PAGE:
Today we’re excited to be sharing ten works that inspired Kathryn Mockler in writing Anecdotes!
These are ten works that I engaged with while writing my story collection Anecdotes. It is difficult to select just ten as there are many more, but these are some of the writers, musicians, filmmakers whose work I turned to most often or that stayed with me during the writing of my book.
“Writing in a Dangerous Time” by Carrianne Leung
During the time I was writing Anecdotes, I started an online climate journal called Watch Your Head and co-edited a print anthology Watch Your Head: Writers and Artists Respond to the Climate Crisis, which was published by Coach House Books in 2020.
Carrianne Leung’s essay “Writing in a Dangerous Time” was published on the Watch Your Head site and was included in the print anthology. It is a beautiful essay that I return to often as it offers a guide for how to engage with creativity during catastrophe, how to cope with uncertainty, and how to find hope and even joy in your work and life.
“What If Birds Aren’t Singing They’re Screaming” from Party by Aldous Harding (2017)
Aldous Harding’s Party is one of the albums I listened to most while writing my book. The first time I heard “What If Birds Aren’t Singing They’re Screaming” it stopped me in my tracks. There’s something about this simple question that produces a sudden realization about perception and reality that is destabilizing and horrifying.
Weird Fucks by Lynne Tillman (1978)
Lynne Tillman’s 1978 novella Weird Fucks consists of short scenes, slices of life, and anecdotes of a young woman’s sexual adventures in the 1960s and 1970s—the good, the bad, and of course the very weird. Tillman’s style is understated and deadpan. The stories are often humorous and sometimes scary. Her writing gets the heart of each story quickly. This type of concision is something that influenced the second section of Anecdotes (We’re Not Here to Talk About Aliens).
A Manual for Cleaning Women: Selected Stories by Lucia Berlin (2015)
Manual for Cleaning Women, edited by Stephen Emerson with a foreword by Lydia Davis was published in 2015 (eleven years after Berlin’s death). Berlin’s autobiographical writing is blunt and honest and often depicts addiction, abuse, and trauma, hard truths, and complicated narratives about life, family, and love.
Don’t Let Me Be Lonely: An American Lyric by Claudia Rankine (2004)
In Don’t Let Me Be Lonely: An American Lyric (Graywolf Press), Claudia Rankine’s astute and raw observations, which are presented alongside photographs, illustrations, and video stills, cover a wide range of interconnected subjects—a family tragedy, death, depression, the films Boogie Nights and Magnolia, sleeplessness, health care, Derrida, the prison system, racism, 9/11 and more. This is a book I return to often for its gut-punch imagery, dry humour, hybridity, and biting social, cultural, and political analysis.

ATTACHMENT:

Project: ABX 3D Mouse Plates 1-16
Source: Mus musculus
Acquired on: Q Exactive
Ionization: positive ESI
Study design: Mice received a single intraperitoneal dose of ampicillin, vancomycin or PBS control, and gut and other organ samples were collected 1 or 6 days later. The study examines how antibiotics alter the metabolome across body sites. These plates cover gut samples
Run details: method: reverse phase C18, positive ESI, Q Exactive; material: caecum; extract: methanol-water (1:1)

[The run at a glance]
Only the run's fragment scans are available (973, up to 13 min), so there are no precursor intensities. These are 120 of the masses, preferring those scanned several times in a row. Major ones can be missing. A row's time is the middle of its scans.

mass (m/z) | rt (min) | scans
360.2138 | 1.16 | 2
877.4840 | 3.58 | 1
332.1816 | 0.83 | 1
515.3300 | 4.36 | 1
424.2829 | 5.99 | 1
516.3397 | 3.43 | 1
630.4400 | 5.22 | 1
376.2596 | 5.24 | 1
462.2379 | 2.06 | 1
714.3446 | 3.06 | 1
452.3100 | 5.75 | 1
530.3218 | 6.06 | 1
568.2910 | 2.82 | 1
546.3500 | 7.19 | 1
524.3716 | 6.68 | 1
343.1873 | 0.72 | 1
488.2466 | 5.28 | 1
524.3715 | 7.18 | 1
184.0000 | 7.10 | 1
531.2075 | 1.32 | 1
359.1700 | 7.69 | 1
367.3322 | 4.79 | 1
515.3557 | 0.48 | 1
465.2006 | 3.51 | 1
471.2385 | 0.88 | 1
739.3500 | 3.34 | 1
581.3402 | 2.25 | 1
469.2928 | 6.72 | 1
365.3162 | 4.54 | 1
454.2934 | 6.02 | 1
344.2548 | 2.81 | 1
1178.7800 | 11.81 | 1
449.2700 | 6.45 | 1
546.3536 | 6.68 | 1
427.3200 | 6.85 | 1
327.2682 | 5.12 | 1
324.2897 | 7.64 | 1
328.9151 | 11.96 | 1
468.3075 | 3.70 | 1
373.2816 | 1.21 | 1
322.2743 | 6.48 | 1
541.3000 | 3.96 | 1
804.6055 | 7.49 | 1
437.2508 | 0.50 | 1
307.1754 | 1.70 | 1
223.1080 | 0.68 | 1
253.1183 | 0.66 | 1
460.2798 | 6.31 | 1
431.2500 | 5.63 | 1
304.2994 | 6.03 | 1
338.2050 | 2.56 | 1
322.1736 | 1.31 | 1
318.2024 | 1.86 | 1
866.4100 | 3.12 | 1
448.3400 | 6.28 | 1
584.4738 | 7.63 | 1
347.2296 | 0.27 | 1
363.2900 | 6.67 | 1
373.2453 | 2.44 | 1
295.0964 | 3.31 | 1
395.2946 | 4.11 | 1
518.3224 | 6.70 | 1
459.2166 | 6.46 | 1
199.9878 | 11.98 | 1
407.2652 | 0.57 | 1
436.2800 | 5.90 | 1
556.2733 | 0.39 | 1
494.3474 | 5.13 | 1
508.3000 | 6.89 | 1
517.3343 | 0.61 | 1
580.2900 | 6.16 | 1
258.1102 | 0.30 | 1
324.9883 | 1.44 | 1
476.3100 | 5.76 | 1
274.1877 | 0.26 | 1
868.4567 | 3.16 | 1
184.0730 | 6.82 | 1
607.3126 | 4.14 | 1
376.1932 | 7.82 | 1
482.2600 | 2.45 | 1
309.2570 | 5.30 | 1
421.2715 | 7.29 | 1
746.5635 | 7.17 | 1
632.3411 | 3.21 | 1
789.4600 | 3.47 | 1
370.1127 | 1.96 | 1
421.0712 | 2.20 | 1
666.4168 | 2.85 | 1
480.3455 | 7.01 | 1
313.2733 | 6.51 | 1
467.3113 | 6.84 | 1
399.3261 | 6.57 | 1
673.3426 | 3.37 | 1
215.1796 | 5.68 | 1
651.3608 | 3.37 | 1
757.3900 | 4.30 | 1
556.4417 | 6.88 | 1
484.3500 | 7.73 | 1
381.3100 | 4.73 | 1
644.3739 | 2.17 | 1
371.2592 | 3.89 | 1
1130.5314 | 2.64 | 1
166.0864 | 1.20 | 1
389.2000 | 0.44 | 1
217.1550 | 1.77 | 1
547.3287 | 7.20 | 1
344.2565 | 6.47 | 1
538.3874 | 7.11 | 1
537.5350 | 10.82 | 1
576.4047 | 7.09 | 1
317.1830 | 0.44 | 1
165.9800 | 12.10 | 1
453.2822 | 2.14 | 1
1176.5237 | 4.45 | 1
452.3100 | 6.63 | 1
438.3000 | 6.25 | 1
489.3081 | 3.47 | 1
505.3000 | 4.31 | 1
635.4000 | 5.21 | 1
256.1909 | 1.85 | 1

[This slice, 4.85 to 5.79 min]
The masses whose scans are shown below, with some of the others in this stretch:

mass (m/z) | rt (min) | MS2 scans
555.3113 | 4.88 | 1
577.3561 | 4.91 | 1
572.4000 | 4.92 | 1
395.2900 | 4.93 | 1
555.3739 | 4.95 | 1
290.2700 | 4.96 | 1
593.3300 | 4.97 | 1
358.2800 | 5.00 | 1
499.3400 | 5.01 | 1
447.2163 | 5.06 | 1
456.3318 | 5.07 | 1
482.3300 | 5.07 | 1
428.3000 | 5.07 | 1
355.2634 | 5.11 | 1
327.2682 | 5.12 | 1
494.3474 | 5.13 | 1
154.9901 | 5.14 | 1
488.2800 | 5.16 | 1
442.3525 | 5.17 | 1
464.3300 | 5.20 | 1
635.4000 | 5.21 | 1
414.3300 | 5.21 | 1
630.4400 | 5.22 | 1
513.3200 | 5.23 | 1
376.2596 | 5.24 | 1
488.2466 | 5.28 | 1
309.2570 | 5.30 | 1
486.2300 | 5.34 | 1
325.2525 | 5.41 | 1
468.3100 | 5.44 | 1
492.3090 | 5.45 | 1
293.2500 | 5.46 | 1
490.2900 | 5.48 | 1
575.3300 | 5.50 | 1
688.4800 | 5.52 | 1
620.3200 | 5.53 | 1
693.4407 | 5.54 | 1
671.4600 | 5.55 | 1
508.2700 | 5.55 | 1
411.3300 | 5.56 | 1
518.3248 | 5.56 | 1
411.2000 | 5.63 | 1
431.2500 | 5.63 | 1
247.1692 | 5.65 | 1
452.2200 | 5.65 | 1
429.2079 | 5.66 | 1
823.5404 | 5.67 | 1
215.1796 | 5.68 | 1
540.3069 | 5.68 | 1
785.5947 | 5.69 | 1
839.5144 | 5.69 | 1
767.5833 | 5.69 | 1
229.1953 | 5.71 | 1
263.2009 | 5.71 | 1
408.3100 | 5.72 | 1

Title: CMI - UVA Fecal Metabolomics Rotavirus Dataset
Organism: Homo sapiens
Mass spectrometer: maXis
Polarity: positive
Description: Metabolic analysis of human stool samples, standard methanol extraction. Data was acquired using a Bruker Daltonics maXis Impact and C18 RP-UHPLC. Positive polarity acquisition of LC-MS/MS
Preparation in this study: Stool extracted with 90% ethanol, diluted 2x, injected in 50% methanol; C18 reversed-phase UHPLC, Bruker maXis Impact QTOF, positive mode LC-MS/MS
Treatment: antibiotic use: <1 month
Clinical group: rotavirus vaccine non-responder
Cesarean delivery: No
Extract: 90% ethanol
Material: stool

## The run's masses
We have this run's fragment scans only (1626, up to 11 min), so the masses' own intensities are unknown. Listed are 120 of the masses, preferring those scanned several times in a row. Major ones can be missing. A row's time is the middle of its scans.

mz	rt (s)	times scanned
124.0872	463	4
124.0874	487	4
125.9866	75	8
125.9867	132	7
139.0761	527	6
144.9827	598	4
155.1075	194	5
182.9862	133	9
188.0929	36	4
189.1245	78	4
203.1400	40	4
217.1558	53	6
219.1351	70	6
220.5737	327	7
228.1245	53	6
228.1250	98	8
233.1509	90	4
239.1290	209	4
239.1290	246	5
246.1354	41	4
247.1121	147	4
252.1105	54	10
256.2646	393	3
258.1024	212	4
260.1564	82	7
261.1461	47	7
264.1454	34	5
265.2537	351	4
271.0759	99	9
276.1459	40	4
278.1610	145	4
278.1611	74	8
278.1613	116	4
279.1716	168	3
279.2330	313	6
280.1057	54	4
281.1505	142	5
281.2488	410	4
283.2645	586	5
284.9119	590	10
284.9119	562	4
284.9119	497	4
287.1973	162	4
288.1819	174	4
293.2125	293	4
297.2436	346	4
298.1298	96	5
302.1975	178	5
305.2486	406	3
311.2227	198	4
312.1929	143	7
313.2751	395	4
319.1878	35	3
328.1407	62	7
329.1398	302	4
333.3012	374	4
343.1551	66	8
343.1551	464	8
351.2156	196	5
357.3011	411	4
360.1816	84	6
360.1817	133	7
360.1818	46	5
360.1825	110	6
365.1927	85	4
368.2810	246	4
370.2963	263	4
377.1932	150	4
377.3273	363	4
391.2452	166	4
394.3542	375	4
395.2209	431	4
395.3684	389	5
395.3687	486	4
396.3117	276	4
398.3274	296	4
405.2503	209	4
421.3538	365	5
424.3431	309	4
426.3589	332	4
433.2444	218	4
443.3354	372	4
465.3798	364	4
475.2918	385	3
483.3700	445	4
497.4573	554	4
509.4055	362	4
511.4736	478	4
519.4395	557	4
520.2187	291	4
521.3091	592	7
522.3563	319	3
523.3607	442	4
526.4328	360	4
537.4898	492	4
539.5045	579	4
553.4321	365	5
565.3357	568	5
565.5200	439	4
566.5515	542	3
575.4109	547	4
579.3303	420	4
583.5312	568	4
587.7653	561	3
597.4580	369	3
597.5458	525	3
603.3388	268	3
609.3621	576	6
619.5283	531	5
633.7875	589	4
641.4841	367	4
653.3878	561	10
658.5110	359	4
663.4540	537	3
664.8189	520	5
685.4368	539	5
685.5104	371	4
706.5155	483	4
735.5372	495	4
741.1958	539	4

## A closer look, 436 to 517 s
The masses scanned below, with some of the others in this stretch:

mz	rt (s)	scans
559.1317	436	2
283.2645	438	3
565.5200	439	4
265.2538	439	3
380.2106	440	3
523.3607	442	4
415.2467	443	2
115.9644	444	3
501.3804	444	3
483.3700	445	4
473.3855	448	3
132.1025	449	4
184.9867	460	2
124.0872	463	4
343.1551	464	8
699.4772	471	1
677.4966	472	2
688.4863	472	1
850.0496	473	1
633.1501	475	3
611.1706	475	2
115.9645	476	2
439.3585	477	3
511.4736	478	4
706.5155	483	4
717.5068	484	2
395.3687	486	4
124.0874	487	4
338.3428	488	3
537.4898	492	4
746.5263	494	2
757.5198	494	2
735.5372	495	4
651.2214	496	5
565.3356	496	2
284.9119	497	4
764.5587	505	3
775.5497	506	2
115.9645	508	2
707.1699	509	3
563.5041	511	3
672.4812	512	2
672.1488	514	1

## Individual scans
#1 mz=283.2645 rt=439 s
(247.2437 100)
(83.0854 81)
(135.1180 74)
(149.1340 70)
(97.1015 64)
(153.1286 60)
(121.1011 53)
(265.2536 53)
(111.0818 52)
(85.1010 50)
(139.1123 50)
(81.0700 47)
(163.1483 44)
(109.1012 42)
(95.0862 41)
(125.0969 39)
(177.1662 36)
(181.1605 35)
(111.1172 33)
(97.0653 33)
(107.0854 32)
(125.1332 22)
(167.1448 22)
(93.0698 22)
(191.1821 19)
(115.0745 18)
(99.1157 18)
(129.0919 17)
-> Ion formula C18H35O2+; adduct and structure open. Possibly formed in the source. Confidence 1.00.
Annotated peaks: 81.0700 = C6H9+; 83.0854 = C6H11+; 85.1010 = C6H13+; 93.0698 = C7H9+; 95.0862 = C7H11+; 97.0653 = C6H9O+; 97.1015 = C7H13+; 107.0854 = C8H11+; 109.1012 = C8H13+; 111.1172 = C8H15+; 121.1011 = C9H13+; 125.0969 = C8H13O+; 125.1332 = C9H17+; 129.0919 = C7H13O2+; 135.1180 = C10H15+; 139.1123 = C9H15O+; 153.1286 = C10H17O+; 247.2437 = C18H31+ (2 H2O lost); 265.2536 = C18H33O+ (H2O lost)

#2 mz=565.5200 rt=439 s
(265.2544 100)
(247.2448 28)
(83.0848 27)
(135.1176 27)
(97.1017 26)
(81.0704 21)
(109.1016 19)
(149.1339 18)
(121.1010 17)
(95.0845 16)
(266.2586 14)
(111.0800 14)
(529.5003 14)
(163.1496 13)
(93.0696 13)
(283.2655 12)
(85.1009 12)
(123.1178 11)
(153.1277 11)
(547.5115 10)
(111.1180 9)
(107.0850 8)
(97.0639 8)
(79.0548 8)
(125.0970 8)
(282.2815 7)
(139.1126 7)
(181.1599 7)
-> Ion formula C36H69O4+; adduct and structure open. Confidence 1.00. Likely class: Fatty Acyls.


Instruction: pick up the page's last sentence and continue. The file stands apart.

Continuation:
The Memory Police by Yōko Ogawa, translated by Stephen Snyder (1994)
Yōko Ogawa’s The Memory Police is a fable about an island whose inhabitants are forced into forgetting ordinary objects by the ruling “Memory Police”. The objects are confiscated and anyone who retains their memories of them are abducted. I’m deeply interested in the way destabilization and unreality are featured in this novel.
The Teeth of the Comb & Other Stories by Osama Alomar, translated by C.J. Collins (2017)
I first read Osama Alomar’s work in an excerpt The New Yorker published of his 2014 story collection Fullblood Arabian (translated by C.J. Collins) with an introduction by Lydia Davis. In these very short, sometimes one-line parables Alomar uses the nonsensical to point out and ridicule hypocrisy, abuse of power, greed, and corruption. These works are simultaneously hilarious and devastating.
365 Days/365 Plays by Suzan-Lori Parks (2006)
Dialogue plays a central role in much of my writing, and I often read playwrights for inspiration. I absolutely love the work of Suzan-Lori Parks, particularly 365 Days / 365 Plays, a project where Parks wrote a play every day for a year. These micro plays are funny, absurd, and unexpected. Parks describes the book as “a daily meditation, a daily prayer celebrating the rich and strange process of a writing life.” This book is a testament to what can happen when you show up for your work.
Drawing Together with Lynda Barry
If you are ever stuck on a creative project, I highly recommend Lynda Barry’s Drawing Together class. It helps you have fun and free up your mind. I turned to it many times during the writing of Anecdotes.
Little Murders with Elliot Gould, directed by Alan Arkin (1971)
Little Murders is a strange and absurd film about a romance between a pessimist and optimist that descends into madness and violence. I watched this film in 2021 and could not stop thinking about it while I was working on Anecdotes.
Kathryn Mockler is the author of five books of poetry. She co-edited the print anthology Watch Your Head: Writers and Artists Respond to the Climate Crisis (2020) and is the publisher of the Watch Your Head website. She runs Send My Love to Anyone, a literary newsletter, and is an Assistant Professor at the University of Victoria where she teaches screenwriting and fiction.